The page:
The commission liked this approach, and its report proposes: “An ‘electives premium’ of £50 a year for secondary school pupils to fund additional sports coaches, cultural clubs, and outings. It would cost the Treasury about £175m a year, or £215m if the sum were doubled for Pupil Premium students.

“This extra money should be seen as seed funding for the scheme, with schools also tapping into teachers’ interests as well as local community and philanthropic organisations such as sports clubs, theatres, art galleries and debating societies.”

SEN identification, inclusion, and wellbeing

With around 1.4 million state pupils judged to have SEN and with this designation covering a wide range of conditions “that the system cannot adequately address”, the commission wants all teachers to be better trained to identify and help children with SEN.

It wants to see a “greater focus on inclusion” and a duty on schools to remain accountable for the pupils they exclude.

And it also calls for wellbeing at the heart of schools: “One thing that parents put at the top of the list for their children’s education is confidence about their wellbeing. The evidence suggests that they are being let down.”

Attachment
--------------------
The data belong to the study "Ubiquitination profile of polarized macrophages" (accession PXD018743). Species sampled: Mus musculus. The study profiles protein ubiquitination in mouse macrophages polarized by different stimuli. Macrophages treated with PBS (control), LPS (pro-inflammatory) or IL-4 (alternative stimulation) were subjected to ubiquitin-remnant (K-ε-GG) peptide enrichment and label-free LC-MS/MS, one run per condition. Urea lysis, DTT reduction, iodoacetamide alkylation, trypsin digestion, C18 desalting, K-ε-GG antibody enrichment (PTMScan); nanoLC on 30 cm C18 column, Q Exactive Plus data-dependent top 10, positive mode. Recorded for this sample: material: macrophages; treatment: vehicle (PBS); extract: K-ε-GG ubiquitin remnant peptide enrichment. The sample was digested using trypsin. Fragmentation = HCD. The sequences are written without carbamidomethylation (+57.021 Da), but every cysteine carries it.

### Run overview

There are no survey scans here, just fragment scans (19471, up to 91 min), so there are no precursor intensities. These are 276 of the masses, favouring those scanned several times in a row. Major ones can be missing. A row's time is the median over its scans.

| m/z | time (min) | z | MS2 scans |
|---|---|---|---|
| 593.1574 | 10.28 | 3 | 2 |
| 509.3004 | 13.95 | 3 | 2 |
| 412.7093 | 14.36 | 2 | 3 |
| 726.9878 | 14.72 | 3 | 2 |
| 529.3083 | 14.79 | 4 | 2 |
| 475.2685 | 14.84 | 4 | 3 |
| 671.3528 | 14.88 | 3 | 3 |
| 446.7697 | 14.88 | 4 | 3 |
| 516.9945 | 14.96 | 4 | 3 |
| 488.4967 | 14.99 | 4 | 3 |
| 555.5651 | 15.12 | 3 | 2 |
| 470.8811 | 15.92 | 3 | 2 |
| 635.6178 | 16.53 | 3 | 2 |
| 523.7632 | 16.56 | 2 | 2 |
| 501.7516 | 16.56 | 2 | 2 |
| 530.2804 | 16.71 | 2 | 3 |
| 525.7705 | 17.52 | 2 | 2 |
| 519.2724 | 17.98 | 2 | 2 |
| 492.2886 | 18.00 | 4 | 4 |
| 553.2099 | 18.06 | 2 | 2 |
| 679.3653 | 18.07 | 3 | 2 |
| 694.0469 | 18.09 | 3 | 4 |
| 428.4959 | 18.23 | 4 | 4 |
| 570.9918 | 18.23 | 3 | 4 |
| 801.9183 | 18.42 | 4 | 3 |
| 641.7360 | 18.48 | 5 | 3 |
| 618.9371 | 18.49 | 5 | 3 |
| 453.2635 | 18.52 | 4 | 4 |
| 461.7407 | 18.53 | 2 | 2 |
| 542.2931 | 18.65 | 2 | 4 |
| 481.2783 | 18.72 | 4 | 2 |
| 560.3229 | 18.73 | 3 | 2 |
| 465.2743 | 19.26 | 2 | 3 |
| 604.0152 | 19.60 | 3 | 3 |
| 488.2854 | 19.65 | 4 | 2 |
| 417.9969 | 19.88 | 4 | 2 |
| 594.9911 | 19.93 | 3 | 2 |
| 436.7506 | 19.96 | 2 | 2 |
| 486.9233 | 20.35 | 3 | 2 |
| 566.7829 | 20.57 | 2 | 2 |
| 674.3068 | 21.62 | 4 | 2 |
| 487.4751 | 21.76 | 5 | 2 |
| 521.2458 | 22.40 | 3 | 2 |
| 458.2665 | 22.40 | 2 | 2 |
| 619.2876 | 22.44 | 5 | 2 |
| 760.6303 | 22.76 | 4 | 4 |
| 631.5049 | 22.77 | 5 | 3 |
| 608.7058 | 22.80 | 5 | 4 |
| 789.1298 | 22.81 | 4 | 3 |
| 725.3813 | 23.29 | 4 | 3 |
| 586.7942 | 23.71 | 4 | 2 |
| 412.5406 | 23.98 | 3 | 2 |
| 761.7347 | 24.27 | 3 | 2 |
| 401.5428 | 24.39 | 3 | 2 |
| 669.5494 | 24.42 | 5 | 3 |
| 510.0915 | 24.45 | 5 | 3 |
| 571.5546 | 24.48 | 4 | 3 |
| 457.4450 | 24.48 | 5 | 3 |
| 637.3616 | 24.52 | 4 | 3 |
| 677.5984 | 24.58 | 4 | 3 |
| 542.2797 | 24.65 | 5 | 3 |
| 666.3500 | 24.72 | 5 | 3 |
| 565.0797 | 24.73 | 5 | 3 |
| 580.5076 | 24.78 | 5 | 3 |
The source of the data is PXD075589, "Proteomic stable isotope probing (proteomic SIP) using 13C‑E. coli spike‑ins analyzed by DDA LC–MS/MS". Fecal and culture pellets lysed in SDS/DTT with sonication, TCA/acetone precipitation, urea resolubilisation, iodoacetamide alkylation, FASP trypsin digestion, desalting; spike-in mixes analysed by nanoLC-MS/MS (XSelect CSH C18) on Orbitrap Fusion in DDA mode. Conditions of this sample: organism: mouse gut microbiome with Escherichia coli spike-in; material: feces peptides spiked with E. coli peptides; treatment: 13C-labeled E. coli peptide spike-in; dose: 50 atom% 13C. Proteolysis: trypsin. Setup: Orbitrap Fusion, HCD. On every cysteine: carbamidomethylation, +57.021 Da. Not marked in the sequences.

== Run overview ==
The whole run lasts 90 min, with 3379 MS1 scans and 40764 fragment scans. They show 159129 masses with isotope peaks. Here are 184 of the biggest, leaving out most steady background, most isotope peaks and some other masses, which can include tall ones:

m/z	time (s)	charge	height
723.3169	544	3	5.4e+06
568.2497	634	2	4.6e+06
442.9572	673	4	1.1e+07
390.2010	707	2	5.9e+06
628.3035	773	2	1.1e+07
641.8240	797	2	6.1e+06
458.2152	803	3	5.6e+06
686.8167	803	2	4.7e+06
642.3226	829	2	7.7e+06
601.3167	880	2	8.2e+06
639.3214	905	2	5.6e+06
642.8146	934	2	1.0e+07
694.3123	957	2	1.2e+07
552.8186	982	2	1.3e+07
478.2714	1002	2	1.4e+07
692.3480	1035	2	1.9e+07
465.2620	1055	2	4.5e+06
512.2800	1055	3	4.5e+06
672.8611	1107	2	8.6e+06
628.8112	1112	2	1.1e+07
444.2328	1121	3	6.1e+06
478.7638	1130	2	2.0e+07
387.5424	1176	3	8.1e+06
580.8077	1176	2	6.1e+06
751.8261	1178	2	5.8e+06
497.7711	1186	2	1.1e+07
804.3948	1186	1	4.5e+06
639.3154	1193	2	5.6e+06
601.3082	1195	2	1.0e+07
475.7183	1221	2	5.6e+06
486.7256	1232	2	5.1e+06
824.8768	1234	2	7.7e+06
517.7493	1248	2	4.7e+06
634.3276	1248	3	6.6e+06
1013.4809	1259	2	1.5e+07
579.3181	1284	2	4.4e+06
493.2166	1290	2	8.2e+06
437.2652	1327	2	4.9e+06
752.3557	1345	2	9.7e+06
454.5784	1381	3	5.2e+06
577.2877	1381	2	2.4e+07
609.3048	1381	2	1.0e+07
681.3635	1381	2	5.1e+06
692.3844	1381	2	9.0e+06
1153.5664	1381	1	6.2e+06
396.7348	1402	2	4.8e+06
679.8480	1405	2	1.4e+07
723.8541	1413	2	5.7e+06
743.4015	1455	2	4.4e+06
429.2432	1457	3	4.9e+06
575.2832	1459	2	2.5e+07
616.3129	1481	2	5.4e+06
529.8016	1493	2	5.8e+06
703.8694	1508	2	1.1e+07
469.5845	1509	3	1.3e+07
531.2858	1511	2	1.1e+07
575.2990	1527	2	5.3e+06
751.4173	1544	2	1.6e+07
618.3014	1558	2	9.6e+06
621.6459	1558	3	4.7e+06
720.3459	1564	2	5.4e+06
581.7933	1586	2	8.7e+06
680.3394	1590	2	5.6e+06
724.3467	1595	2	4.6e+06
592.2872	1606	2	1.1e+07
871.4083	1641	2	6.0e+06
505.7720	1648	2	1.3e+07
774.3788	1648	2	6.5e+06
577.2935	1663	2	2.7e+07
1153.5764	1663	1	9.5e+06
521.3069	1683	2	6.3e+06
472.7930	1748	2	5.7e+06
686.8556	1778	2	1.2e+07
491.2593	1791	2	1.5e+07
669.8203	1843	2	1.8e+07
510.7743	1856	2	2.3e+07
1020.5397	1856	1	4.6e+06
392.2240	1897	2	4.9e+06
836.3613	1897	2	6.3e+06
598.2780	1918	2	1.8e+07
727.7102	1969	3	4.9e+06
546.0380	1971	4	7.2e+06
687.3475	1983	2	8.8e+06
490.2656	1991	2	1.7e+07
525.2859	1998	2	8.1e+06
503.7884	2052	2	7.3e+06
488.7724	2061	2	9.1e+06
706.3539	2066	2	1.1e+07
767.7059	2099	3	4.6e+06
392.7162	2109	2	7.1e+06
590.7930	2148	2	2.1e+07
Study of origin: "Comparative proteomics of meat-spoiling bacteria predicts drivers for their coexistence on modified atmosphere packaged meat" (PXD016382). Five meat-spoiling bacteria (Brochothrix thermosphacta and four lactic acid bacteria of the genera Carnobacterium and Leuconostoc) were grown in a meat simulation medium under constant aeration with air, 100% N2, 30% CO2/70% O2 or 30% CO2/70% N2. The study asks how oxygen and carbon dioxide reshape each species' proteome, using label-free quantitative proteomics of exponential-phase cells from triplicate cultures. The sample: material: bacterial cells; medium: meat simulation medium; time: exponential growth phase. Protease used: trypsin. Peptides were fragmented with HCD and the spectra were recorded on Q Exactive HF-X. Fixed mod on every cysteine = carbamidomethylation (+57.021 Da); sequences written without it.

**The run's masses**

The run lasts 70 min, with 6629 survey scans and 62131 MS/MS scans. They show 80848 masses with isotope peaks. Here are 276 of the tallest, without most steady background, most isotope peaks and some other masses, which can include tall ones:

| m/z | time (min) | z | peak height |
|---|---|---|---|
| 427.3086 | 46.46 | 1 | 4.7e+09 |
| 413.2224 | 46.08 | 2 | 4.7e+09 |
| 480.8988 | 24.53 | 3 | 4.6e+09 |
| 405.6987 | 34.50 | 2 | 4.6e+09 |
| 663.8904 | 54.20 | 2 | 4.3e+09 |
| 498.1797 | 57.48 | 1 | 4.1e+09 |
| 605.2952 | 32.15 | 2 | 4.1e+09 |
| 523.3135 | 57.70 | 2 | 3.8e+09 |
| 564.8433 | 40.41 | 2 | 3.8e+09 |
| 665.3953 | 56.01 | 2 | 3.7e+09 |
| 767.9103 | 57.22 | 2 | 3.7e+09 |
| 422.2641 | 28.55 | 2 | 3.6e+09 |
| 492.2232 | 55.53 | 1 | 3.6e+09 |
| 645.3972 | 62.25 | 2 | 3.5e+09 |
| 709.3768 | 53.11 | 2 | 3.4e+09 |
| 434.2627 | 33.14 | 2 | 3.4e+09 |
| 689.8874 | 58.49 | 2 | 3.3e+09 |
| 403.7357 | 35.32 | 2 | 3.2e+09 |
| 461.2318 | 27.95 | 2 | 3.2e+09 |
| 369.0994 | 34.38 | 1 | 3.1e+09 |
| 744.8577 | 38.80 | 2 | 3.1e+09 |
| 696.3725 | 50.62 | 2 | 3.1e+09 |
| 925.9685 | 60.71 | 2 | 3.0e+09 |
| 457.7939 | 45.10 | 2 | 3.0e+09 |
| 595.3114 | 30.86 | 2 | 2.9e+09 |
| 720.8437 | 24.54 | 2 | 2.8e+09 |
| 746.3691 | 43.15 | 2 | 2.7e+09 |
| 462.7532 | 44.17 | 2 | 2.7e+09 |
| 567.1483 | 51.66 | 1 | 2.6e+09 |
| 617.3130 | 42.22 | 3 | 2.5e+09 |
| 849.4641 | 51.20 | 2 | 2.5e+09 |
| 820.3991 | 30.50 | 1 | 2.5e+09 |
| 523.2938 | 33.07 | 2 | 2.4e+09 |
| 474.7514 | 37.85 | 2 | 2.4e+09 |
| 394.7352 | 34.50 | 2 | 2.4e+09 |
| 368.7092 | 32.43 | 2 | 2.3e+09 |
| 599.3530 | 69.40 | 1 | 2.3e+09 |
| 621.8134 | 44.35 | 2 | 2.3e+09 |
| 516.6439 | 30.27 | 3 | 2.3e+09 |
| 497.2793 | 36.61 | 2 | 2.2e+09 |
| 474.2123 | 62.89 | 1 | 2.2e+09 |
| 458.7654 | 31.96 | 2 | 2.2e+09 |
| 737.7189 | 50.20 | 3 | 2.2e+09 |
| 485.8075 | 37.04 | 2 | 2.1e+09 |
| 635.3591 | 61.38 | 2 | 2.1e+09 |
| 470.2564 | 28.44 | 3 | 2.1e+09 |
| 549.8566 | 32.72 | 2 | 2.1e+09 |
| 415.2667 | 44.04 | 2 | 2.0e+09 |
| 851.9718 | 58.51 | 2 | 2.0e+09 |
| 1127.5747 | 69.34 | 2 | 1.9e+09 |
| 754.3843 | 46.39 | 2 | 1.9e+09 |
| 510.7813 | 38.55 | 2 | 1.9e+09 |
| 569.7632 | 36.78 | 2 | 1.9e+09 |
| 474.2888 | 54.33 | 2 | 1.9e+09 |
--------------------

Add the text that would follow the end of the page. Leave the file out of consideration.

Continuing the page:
It cites The Children Society’s annual survey which found that more than 300,000 10 to 15 years-olds in the UK are unhappy with their lives.

The report concludes: “There should be a counsellor, physical or virtual, in every school to help pupils before they reach crisis point.

“Teachers, who are often the first to see an emerging mental health problem, also need more support. There should be annual mental health training for all teachers, just as there is on safeguarding. There must be a shift towards prevention rather than cure, with more emphasis placed on developing the emotional resilience of young people.”

Times Education Commission: 12-point plan

  • A British Baccalaureate offering broader academic and vocational qualifications at 18, with parity in funding per pupil in both routes, and a slimmed-down set of exams at 16 to bring out the best in every child.
  • An “electives premium” for all schools to be spent on activities including drama, music, dance and sport and a national citizen’s service experience for every pupil, with volunteering and outdoor pursuits expeditions to ensure that the co-curricular activities enjoyed by the most advantaged become available to all.
  • A new cadre of Career Academies — elite technical and vocational sixth forms with close links to industry — mirroring the academic sixth forms that are being established and a new focus on creativity and entrepreneurialism in education to unleash the economic potential of Britain.